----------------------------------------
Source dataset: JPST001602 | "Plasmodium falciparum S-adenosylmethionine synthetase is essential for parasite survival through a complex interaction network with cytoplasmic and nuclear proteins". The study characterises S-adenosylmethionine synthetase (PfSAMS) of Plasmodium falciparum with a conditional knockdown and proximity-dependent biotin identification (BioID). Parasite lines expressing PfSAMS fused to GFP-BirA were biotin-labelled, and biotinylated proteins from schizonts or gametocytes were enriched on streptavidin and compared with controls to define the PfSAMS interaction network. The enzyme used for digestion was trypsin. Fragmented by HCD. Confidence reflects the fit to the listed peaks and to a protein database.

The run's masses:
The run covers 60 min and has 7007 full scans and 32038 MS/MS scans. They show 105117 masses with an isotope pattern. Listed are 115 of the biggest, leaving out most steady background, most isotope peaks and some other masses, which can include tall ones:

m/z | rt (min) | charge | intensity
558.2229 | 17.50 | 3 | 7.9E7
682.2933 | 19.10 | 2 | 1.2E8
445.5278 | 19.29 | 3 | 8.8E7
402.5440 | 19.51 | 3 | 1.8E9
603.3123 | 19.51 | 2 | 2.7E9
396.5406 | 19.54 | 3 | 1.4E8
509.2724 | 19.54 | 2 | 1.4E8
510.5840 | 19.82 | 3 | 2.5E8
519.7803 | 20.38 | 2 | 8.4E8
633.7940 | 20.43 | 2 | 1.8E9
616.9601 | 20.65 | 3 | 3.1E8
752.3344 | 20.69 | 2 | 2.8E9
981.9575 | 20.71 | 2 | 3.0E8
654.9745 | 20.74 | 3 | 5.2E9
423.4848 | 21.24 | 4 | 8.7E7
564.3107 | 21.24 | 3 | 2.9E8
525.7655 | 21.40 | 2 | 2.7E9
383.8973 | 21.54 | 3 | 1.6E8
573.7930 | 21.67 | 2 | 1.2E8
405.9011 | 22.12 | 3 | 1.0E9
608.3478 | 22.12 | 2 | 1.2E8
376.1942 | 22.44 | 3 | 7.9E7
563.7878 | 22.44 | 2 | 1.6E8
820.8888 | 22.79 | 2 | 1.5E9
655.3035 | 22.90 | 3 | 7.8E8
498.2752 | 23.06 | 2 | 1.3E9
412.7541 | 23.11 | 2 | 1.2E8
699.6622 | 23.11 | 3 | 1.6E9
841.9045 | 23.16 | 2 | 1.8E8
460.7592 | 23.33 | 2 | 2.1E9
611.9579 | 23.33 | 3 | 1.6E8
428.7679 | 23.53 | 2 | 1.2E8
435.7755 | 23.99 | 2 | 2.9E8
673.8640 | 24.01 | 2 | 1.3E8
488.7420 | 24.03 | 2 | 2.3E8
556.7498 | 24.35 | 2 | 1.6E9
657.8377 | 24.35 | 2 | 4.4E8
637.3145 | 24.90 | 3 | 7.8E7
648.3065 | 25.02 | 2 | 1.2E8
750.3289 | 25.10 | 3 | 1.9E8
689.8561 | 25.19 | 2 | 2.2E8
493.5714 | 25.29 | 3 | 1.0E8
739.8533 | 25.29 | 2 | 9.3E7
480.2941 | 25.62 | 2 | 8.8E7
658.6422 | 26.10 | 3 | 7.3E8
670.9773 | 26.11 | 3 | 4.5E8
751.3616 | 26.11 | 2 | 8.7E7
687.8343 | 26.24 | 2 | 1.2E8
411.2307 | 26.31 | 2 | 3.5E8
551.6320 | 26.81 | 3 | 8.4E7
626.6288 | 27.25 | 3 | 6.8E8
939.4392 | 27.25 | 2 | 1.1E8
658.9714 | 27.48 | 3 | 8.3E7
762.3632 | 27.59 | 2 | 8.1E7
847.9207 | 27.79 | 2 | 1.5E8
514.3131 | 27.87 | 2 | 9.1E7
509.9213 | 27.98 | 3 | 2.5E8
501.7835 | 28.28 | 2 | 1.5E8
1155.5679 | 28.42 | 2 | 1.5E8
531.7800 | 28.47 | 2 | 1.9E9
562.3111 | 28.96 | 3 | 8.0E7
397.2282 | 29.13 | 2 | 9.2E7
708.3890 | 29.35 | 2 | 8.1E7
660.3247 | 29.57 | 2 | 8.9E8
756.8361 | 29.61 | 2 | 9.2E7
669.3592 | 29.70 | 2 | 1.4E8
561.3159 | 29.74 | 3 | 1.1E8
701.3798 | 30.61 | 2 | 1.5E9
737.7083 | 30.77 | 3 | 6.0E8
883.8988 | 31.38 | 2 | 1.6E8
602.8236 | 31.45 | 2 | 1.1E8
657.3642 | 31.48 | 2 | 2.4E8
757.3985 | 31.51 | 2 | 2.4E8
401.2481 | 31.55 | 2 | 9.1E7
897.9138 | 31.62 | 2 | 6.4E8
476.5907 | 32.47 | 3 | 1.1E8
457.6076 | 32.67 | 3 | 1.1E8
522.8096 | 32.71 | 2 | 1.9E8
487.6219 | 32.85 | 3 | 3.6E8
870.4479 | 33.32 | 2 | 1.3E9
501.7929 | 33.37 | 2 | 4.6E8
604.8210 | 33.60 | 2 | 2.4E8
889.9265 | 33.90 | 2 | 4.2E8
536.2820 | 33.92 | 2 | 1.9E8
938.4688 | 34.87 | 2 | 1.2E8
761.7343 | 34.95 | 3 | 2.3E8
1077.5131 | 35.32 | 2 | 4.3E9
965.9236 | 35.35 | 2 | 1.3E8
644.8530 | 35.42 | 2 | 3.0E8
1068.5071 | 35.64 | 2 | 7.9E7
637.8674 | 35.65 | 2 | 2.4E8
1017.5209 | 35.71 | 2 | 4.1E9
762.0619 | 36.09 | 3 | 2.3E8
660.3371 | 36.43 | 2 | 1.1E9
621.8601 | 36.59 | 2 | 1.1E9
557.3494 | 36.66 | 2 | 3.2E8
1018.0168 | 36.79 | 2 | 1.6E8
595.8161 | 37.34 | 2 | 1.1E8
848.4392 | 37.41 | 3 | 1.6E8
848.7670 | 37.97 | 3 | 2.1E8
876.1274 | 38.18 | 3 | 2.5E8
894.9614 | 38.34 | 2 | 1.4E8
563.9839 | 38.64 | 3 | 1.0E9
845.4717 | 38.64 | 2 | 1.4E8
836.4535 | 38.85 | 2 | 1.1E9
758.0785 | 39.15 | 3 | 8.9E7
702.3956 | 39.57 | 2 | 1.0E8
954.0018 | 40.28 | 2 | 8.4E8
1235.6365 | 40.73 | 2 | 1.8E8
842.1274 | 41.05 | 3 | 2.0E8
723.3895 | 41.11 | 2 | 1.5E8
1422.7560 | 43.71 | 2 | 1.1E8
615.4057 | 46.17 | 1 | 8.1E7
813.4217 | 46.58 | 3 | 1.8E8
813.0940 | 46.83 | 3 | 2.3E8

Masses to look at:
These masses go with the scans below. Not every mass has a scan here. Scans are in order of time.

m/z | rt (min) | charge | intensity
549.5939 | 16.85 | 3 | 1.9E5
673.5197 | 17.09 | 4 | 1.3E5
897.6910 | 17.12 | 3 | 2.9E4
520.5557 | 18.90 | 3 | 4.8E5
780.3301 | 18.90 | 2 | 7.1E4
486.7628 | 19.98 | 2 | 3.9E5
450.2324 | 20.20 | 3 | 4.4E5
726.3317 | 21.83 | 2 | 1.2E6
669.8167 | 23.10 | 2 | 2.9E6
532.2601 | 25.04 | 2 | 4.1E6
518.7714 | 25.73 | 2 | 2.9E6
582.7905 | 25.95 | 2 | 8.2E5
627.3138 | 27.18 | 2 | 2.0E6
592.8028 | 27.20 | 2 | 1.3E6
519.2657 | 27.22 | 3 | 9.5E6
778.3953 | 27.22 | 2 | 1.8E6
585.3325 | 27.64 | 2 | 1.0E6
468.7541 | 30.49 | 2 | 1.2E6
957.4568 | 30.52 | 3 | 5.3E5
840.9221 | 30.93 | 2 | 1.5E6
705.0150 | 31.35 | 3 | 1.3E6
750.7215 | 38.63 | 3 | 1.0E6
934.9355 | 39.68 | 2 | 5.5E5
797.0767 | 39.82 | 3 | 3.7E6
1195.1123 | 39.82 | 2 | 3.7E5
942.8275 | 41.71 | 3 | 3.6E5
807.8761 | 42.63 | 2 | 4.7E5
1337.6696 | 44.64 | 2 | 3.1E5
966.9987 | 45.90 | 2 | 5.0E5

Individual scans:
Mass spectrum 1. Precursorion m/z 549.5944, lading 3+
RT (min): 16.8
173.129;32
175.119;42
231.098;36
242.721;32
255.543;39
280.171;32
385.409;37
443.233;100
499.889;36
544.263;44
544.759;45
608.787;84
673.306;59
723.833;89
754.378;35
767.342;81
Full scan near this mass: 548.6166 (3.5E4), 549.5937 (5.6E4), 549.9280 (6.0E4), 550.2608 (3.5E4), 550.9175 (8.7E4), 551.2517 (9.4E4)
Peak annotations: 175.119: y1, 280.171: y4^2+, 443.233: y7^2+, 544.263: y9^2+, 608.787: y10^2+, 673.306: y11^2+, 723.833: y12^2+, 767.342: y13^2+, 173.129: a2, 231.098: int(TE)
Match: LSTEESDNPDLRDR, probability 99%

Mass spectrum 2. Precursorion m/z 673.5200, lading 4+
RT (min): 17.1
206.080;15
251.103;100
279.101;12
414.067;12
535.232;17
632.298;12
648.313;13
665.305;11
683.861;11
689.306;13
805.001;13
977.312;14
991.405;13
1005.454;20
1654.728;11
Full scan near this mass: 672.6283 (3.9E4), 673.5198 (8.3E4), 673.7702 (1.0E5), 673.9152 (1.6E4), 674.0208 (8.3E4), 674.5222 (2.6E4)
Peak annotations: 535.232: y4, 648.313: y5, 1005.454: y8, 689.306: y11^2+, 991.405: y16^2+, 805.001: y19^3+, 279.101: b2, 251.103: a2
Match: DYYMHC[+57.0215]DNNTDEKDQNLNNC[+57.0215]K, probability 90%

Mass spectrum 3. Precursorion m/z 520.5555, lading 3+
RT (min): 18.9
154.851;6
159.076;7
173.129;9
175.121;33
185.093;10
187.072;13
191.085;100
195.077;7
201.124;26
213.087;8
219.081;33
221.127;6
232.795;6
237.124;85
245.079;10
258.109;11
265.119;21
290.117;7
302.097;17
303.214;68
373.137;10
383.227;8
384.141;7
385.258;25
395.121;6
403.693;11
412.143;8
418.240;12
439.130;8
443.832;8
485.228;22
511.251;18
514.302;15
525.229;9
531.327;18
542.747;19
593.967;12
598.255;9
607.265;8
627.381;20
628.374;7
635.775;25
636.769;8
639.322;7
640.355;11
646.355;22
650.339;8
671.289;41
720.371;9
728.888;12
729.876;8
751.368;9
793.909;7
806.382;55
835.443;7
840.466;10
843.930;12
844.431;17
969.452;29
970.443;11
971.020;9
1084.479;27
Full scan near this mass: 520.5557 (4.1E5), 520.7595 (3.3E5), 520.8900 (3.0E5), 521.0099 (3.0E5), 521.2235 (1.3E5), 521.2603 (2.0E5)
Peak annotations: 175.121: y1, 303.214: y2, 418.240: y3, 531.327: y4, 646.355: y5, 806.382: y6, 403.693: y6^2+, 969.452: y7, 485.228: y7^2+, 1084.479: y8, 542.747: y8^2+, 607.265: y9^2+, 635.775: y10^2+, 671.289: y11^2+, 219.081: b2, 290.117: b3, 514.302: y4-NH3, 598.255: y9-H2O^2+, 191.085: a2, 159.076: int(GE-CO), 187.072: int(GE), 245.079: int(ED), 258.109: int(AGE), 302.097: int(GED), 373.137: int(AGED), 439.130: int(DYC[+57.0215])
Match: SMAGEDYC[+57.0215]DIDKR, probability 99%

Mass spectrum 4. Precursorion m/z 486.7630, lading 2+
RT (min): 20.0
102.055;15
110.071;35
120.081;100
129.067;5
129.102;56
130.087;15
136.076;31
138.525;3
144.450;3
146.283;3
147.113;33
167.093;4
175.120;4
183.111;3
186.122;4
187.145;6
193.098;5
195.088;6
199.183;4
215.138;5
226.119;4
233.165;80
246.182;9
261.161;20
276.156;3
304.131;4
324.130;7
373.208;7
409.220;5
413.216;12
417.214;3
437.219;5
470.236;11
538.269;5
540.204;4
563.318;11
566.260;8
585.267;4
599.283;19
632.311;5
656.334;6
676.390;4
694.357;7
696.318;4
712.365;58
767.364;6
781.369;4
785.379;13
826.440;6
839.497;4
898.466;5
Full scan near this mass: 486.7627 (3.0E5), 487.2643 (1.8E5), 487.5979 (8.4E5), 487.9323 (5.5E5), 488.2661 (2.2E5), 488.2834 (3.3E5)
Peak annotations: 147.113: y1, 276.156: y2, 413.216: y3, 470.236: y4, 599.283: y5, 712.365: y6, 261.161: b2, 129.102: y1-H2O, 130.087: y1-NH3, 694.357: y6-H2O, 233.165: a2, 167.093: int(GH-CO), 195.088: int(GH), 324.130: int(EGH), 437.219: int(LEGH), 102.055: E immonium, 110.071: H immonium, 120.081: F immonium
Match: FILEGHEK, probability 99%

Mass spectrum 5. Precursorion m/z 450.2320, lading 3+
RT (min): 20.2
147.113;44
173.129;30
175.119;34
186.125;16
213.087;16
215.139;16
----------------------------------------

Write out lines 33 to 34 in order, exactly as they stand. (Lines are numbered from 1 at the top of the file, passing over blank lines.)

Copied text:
841.9045 | 23.16 | 2 | 1.8E8
460.7592 | 23.33 | 2 | 2.1E9